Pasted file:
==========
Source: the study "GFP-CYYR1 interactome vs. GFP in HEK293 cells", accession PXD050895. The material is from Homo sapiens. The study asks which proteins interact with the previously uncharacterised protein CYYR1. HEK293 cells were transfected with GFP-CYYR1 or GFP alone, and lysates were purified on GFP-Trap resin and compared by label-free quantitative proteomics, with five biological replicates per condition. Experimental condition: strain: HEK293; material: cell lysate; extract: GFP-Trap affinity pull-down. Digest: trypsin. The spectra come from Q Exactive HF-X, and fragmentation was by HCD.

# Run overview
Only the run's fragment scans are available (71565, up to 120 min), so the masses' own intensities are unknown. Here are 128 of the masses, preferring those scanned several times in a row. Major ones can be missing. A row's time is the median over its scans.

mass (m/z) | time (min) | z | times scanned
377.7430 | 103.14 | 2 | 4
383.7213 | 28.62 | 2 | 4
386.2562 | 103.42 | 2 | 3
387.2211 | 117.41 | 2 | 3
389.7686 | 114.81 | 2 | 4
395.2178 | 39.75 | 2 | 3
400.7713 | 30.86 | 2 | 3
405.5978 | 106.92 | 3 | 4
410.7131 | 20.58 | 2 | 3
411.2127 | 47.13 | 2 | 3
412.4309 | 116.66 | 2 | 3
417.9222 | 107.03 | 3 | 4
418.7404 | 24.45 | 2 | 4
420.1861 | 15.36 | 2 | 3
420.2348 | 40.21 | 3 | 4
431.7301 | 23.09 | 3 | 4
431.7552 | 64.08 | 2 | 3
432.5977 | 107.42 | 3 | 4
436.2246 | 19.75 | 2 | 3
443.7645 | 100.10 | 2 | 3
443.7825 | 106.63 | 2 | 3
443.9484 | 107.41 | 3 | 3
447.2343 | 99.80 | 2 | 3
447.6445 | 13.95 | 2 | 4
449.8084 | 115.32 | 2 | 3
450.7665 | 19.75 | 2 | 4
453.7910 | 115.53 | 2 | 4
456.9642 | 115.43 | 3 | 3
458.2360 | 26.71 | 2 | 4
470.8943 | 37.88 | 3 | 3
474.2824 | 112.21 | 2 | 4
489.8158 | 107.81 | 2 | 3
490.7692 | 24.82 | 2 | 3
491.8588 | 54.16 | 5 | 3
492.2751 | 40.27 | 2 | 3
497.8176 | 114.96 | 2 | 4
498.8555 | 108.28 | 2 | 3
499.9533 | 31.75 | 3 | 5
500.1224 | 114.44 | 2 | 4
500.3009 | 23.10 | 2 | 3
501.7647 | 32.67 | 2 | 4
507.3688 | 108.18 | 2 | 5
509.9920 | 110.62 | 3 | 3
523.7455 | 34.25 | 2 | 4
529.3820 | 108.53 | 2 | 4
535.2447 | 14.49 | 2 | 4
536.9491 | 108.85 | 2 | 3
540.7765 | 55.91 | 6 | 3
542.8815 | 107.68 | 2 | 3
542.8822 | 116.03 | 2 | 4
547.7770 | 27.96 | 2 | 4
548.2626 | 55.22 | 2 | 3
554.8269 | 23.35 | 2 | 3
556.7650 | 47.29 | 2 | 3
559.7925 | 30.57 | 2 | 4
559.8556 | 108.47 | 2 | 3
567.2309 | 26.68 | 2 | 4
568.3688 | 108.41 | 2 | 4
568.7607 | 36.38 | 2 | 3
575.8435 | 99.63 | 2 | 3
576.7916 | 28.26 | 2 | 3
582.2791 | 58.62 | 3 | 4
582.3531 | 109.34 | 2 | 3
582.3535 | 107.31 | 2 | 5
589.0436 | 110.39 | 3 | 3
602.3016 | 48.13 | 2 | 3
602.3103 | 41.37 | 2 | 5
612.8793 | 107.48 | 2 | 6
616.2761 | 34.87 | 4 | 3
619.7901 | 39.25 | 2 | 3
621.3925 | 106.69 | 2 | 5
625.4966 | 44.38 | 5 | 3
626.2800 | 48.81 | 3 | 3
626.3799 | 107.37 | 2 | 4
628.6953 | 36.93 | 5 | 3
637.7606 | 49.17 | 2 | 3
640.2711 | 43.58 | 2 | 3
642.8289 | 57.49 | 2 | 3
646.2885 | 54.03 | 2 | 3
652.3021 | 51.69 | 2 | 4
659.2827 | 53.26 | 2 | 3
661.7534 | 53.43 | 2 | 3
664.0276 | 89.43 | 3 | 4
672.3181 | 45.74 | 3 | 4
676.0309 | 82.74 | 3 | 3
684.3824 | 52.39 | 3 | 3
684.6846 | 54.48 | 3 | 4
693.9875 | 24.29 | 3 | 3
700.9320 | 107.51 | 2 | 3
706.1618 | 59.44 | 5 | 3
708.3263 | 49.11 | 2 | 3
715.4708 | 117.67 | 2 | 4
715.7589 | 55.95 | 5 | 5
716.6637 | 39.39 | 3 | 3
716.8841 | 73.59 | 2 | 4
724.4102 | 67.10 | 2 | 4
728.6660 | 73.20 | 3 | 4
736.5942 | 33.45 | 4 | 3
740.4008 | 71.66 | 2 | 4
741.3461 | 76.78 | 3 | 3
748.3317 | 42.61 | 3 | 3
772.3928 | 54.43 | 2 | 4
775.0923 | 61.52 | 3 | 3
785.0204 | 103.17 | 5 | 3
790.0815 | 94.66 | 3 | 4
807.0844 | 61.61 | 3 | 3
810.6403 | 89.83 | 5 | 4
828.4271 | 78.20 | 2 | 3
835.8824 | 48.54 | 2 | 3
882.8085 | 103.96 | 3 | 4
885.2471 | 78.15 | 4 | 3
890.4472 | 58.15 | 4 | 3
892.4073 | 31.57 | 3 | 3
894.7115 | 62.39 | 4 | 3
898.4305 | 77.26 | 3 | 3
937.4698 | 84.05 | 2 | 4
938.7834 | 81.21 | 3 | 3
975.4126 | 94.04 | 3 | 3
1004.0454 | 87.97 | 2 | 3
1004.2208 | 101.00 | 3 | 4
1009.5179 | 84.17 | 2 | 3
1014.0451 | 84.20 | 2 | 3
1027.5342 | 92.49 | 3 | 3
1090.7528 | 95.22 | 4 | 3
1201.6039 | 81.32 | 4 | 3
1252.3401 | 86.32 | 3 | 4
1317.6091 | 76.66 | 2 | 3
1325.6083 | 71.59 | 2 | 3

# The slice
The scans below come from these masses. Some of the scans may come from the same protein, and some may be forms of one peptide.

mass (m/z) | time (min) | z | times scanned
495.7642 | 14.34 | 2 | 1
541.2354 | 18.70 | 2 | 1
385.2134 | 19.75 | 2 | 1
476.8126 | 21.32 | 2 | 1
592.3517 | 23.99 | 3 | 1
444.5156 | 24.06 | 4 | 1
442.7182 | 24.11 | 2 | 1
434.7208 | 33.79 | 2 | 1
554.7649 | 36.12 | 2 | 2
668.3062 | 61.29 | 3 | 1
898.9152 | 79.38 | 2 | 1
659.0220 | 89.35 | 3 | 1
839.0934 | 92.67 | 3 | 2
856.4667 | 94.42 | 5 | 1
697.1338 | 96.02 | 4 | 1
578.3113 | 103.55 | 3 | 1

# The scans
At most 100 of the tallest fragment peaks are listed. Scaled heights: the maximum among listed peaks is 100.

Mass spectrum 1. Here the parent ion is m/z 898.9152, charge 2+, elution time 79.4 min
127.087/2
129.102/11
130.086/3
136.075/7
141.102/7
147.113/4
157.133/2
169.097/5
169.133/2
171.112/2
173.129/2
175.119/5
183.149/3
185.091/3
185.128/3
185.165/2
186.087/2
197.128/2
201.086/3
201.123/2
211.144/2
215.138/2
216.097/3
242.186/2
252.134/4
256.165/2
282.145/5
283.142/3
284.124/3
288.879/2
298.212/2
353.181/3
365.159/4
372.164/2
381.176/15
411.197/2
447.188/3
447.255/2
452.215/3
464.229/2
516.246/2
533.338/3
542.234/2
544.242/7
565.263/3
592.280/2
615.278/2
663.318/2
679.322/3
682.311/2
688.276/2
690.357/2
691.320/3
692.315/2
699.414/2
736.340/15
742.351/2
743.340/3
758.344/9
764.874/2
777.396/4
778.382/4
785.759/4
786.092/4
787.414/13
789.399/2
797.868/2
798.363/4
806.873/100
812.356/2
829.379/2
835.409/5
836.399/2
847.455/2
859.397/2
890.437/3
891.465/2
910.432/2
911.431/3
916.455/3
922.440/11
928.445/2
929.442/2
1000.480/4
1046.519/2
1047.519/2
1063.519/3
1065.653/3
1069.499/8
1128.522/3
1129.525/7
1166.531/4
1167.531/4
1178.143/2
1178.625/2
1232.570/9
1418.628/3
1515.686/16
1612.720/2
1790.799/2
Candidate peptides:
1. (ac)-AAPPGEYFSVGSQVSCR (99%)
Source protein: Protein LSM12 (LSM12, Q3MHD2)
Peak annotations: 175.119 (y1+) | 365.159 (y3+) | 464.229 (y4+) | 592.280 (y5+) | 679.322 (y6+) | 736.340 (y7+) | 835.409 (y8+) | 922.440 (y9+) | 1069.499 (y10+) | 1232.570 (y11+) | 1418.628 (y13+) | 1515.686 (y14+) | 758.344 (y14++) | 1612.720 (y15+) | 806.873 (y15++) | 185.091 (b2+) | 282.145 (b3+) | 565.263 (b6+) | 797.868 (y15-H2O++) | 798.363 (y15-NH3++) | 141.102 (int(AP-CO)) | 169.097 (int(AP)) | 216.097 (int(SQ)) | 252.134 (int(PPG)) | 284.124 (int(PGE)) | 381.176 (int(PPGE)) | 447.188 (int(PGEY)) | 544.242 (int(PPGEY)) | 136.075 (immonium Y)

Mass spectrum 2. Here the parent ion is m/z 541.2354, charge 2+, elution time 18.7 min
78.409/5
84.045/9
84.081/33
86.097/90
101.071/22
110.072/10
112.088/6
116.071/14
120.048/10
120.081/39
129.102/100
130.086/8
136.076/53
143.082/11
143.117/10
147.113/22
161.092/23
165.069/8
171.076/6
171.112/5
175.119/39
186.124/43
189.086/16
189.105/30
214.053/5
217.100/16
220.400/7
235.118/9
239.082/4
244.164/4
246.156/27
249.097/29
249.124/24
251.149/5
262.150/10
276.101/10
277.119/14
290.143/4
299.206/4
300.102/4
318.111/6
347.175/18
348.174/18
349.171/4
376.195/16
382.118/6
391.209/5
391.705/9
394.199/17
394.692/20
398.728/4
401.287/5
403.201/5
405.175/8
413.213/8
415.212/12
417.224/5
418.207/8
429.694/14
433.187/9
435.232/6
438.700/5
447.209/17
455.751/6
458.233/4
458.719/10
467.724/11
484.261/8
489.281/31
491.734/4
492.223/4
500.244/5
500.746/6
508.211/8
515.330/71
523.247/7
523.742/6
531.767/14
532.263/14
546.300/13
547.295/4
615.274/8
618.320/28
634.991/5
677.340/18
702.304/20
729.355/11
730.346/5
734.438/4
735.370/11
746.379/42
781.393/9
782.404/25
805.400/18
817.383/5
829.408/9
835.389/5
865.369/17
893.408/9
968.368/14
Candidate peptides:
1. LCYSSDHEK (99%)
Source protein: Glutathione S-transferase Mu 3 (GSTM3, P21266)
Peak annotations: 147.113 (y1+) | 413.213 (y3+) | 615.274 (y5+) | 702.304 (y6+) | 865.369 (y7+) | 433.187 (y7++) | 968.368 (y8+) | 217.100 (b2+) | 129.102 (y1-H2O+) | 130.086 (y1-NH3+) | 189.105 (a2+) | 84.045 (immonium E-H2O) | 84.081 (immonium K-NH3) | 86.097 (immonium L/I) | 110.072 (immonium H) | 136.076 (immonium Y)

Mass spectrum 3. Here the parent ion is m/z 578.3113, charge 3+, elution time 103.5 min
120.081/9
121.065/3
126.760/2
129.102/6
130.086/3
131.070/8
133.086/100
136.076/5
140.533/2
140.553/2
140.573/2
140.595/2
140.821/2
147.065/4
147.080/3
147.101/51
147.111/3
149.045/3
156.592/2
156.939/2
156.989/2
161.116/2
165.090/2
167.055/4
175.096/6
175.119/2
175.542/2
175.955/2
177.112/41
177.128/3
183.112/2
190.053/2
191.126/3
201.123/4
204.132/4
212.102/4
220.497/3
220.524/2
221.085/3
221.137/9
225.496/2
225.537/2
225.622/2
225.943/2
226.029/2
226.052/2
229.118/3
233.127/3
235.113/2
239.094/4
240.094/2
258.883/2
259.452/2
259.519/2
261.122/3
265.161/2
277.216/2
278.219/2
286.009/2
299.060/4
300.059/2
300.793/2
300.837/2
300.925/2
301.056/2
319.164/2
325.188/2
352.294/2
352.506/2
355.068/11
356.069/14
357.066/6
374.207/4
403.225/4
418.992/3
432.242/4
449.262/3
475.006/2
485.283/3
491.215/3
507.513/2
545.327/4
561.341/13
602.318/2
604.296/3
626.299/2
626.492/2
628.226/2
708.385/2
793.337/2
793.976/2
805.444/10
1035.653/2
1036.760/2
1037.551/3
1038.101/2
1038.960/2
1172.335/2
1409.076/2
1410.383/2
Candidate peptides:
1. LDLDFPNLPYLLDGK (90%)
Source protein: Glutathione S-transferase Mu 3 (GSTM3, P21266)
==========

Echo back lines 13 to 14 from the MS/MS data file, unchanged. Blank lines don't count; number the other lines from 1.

410.7131 | 20.58 | 2 | 3
411.2127 | 47.13 | 2 | 3